Since the criteria were not met, the technology was not approved, and was found to be not medically necessary.

Ms. Doe's contract with Blue Cross defines Medical Necessity as:

1. appropriate for the symptoms, diagnosis or treatment of the patient's medical condition.
2. provided for the diagnosis or direct care and treatment of the medical condition, and
3. within the standards of good medical practice within the organized medical community, and
4. not primarily for the convenience of the patient’s physician or another provider, and
5. the most appropriate procedure, supply, equipment, or service which can be safely provided.

The most appropriate procedure, supply, equipment or service must satisfy the following requirements:

- There must be valid scientific evidence demonstrating that the expected health benefits from the procedure, supply, equipment or service are clinically significant and produce a greater likelihood of benefit, without a disproportionately greater risk of harm or complications, for the patient with the particular medical condition being treated than other possible alternatives;

- Generally accepted forms of treatment that are less invasive have been tried and found to be ineffective or are otherwise unsuitable; and

- For hospital stays, acute care as an inpatient is necessary due to the kind of services the patient is receiving or the severity of the medical condition and that safe and adequate care cannot be received as an outpatient or in a less intensified medical selling.

Dr. Weisenthal states that based on Dr. Mckee's testimony, they have clearly met the above criteria. However, Dr. Weisenthal himself testified that there are no proven clinical trials that shows improvement of the patients net health outcome based on the use of these tests.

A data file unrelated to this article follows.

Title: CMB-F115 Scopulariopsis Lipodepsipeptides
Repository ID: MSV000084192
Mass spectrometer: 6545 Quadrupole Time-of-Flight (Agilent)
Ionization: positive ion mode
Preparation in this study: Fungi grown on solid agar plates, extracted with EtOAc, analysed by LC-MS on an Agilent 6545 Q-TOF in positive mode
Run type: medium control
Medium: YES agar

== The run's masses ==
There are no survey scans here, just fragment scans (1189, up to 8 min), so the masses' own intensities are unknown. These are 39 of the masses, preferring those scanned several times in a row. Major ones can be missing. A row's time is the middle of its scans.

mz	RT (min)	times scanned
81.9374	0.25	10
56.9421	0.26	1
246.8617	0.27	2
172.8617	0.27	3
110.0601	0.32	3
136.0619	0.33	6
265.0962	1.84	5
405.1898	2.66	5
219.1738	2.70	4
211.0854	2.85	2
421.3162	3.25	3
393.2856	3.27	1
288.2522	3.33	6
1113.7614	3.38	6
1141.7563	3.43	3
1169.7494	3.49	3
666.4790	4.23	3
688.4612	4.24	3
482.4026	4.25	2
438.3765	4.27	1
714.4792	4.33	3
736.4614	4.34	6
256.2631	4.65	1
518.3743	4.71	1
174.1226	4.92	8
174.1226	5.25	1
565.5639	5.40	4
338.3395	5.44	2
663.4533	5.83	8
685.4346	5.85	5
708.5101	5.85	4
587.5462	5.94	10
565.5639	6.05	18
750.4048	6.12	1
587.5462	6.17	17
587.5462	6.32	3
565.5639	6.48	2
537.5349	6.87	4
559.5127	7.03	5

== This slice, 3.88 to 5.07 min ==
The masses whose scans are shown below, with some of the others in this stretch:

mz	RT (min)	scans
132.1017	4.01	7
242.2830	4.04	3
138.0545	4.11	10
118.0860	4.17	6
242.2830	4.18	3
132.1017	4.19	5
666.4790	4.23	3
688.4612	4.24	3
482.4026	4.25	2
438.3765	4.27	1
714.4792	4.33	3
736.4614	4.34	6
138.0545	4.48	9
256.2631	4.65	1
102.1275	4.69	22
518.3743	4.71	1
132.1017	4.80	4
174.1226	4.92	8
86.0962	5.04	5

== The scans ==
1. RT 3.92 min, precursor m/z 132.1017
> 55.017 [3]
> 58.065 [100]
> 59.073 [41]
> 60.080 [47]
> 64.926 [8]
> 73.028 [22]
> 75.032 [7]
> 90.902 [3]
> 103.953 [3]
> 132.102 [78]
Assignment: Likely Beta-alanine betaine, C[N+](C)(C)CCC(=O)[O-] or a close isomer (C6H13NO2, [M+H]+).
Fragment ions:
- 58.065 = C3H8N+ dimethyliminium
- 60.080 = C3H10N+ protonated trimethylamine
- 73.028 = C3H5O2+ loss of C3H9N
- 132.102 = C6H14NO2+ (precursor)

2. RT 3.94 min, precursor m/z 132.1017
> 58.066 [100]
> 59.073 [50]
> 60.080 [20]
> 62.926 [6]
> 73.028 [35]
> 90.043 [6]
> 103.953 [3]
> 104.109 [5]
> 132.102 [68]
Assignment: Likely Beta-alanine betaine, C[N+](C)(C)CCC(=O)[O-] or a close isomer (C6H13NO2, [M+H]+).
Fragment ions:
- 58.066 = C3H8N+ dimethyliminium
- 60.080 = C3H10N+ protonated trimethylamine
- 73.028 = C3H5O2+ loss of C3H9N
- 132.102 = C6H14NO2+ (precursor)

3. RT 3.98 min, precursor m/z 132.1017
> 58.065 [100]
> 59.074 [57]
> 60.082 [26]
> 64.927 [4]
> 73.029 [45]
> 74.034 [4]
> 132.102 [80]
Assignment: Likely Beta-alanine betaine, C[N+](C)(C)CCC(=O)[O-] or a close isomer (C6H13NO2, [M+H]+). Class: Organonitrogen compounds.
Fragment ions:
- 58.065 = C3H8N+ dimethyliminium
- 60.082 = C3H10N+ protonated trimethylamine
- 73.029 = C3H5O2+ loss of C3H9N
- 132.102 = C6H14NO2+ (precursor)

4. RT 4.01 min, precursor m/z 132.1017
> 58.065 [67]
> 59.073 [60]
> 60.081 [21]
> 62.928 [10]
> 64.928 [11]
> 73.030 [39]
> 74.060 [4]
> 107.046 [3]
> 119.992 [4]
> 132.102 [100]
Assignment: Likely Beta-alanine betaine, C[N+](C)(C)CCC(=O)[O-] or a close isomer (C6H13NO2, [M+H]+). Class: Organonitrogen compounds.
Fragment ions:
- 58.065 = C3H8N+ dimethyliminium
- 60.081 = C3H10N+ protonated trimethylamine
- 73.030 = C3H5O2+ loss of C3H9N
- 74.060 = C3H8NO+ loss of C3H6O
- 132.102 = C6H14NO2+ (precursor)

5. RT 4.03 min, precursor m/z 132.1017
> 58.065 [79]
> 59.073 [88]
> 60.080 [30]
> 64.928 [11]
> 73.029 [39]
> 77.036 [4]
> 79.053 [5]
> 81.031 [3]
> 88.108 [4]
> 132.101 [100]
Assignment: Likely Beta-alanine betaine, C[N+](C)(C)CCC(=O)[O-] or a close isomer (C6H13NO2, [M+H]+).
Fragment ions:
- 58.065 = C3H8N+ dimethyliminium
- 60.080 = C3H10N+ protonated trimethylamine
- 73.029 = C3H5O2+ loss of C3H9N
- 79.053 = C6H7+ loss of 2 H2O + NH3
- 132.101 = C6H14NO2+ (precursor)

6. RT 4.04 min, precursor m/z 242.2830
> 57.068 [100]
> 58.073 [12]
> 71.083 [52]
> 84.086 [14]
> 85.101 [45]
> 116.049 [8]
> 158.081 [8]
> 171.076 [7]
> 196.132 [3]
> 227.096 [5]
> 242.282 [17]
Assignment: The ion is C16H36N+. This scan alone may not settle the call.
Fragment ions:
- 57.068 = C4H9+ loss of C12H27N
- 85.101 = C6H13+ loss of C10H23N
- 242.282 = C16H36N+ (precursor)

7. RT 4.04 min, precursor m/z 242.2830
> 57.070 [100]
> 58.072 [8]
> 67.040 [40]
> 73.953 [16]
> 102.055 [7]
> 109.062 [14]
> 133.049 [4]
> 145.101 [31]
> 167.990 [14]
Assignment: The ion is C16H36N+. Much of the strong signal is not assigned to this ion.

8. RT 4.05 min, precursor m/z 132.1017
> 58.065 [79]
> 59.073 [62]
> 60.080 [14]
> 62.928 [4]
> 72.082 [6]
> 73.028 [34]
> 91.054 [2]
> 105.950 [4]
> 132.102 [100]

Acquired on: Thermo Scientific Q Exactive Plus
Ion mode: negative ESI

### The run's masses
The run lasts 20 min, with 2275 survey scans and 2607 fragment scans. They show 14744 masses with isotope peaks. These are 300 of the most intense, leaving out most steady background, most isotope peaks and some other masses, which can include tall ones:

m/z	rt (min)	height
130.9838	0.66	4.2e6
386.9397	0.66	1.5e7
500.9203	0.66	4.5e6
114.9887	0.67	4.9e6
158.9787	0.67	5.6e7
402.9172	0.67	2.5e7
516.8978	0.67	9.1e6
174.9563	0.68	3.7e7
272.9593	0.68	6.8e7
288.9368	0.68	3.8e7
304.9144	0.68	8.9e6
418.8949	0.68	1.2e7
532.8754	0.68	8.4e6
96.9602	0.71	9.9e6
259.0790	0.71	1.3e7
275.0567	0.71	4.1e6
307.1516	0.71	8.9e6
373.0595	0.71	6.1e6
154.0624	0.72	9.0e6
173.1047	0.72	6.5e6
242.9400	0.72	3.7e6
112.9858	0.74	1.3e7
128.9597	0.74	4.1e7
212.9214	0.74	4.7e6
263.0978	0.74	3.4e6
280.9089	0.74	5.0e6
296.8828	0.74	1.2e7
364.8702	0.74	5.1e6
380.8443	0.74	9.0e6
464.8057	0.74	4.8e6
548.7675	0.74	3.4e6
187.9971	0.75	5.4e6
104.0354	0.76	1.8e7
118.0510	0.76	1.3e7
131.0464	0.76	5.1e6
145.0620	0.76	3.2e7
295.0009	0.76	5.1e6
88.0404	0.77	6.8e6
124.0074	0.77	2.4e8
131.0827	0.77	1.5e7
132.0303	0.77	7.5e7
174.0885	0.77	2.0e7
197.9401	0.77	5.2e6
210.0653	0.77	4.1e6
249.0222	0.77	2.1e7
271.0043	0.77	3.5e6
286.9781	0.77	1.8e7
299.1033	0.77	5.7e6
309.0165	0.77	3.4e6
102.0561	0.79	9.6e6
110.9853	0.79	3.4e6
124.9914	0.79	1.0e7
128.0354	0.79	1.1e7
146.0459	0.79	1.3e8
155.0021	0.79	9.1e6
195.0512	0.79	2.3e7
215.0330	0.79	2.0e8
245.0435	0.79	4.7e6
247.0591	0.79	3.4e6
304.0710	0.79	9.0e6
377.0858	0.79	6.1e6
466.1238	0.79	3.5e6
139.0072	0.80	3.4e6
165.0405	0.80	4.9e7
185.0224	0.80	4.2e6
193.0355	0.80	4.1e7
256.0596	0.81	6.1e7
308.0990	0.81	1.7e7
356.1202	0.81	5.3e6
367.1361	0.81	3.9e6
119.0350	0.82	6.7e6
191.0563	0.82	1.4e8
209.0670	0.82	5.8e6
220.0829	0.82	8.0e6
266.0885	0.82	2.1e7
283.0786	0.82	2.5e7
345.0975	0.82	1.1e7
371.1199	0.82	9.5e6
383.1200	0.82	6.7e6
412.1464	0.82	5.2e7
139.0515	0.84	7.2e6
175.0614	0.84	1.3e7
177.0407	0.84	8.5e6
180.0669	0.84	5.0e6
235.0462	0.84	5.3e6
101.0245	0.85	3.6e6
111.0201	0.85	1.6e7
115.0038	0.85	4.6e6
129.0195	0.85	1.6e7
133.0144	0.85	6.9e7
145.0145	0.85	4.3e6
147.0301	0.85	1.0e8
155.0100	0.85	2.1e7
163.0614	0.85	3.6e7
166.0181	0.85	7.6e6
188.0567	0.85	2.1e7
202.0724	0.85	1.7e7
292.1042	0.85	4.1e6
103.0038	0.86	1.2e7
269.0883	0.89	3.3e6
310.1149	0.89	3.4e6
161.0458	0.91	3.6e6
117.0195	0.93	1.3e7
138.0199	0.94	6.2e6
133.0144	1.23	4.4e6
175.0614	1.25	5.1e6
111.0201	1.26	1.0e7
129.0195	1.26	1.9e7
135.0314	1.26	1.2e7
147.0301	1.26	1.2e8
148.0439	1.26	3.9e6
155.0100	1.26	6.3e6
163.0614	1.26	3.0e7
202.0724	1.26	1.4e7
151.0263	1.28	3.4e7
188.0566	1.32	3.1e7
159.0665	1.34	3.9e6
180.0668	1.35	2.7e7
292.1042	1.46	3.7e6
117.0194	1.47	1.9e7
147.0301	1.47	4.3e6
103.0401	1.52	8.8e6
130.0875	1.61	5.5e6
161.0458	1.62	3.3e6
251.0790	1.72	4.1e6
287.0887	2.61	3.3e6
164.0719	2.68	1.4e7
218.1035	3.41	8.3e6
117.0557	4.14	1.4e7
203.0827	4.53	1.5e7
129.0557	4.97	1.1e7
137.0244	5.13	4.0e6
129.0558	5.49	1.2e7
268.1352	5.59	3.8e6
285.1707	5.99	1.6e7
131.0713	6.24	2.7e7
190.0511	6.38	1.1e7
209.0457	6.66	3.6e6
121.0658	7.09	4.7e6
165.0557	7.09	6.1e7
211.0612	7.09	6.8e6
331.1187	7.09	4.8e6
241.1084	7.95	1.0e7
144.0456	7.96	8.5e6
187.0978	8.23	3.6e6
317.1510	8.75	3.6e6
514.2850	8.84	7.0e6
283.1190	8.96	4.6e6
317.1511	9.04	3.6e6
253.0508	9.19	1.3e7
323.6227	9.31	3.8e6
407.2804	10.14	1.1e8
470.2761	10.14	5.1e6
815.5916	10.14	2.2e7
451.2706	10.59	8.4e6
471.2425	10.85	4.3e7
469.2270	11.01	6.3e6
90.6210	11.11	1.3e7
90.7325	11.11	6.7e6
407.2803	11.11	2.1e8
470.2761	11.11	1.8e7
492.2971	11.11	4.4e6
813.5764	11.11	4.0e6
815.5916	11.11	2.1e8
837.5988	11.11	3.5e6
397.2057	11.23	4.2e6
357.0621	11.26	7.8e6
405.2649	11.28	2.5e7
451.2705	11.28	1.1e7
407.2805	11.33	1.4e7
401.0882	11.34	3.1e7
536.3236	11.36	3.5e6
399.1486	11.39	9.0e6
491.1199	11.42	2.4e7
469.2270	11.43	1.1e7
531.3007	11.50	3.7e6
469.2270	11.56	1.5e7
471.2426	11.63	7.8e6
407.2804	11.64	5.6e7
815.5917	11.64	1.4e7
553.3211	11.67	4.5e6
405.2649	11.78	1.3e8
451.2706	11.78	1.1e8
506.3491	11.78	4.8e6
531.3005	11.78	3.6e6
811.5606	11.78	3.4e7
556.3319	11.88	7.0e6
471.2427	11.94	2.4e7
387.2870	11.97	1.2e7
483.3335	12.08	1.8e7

The lab services performed by Dr. Weisenthal fail the definition of medically necessary services. There is no scientific evidence demonstrating that the expected health benefits from the procedure, supply, equipment or service are clinically significant and produce a greater likelihood of benefit, without a disproportionately greater risk of harm or complications, for the patient with the particular medical condition being treated than other possible alternatives. (See #5, above of the medical necessity definition)

Ms. Doe's contract with Blue Cross clearly excludes any benefit reimbursement for services deemed not medically necessary.

Dr. Weisenthal's letter to the court also states: "...the attempt to reduce benefits on the grounds that I am a non-participating provider is a blatantly malicious attempt to punish Ms. Doe for taking them to court over their breach of contract." This allegation is untrue. Ms. Doe's Blue Cross coverage provides reduced benefits when using non-participating providers, such as Dr. Weisenthal.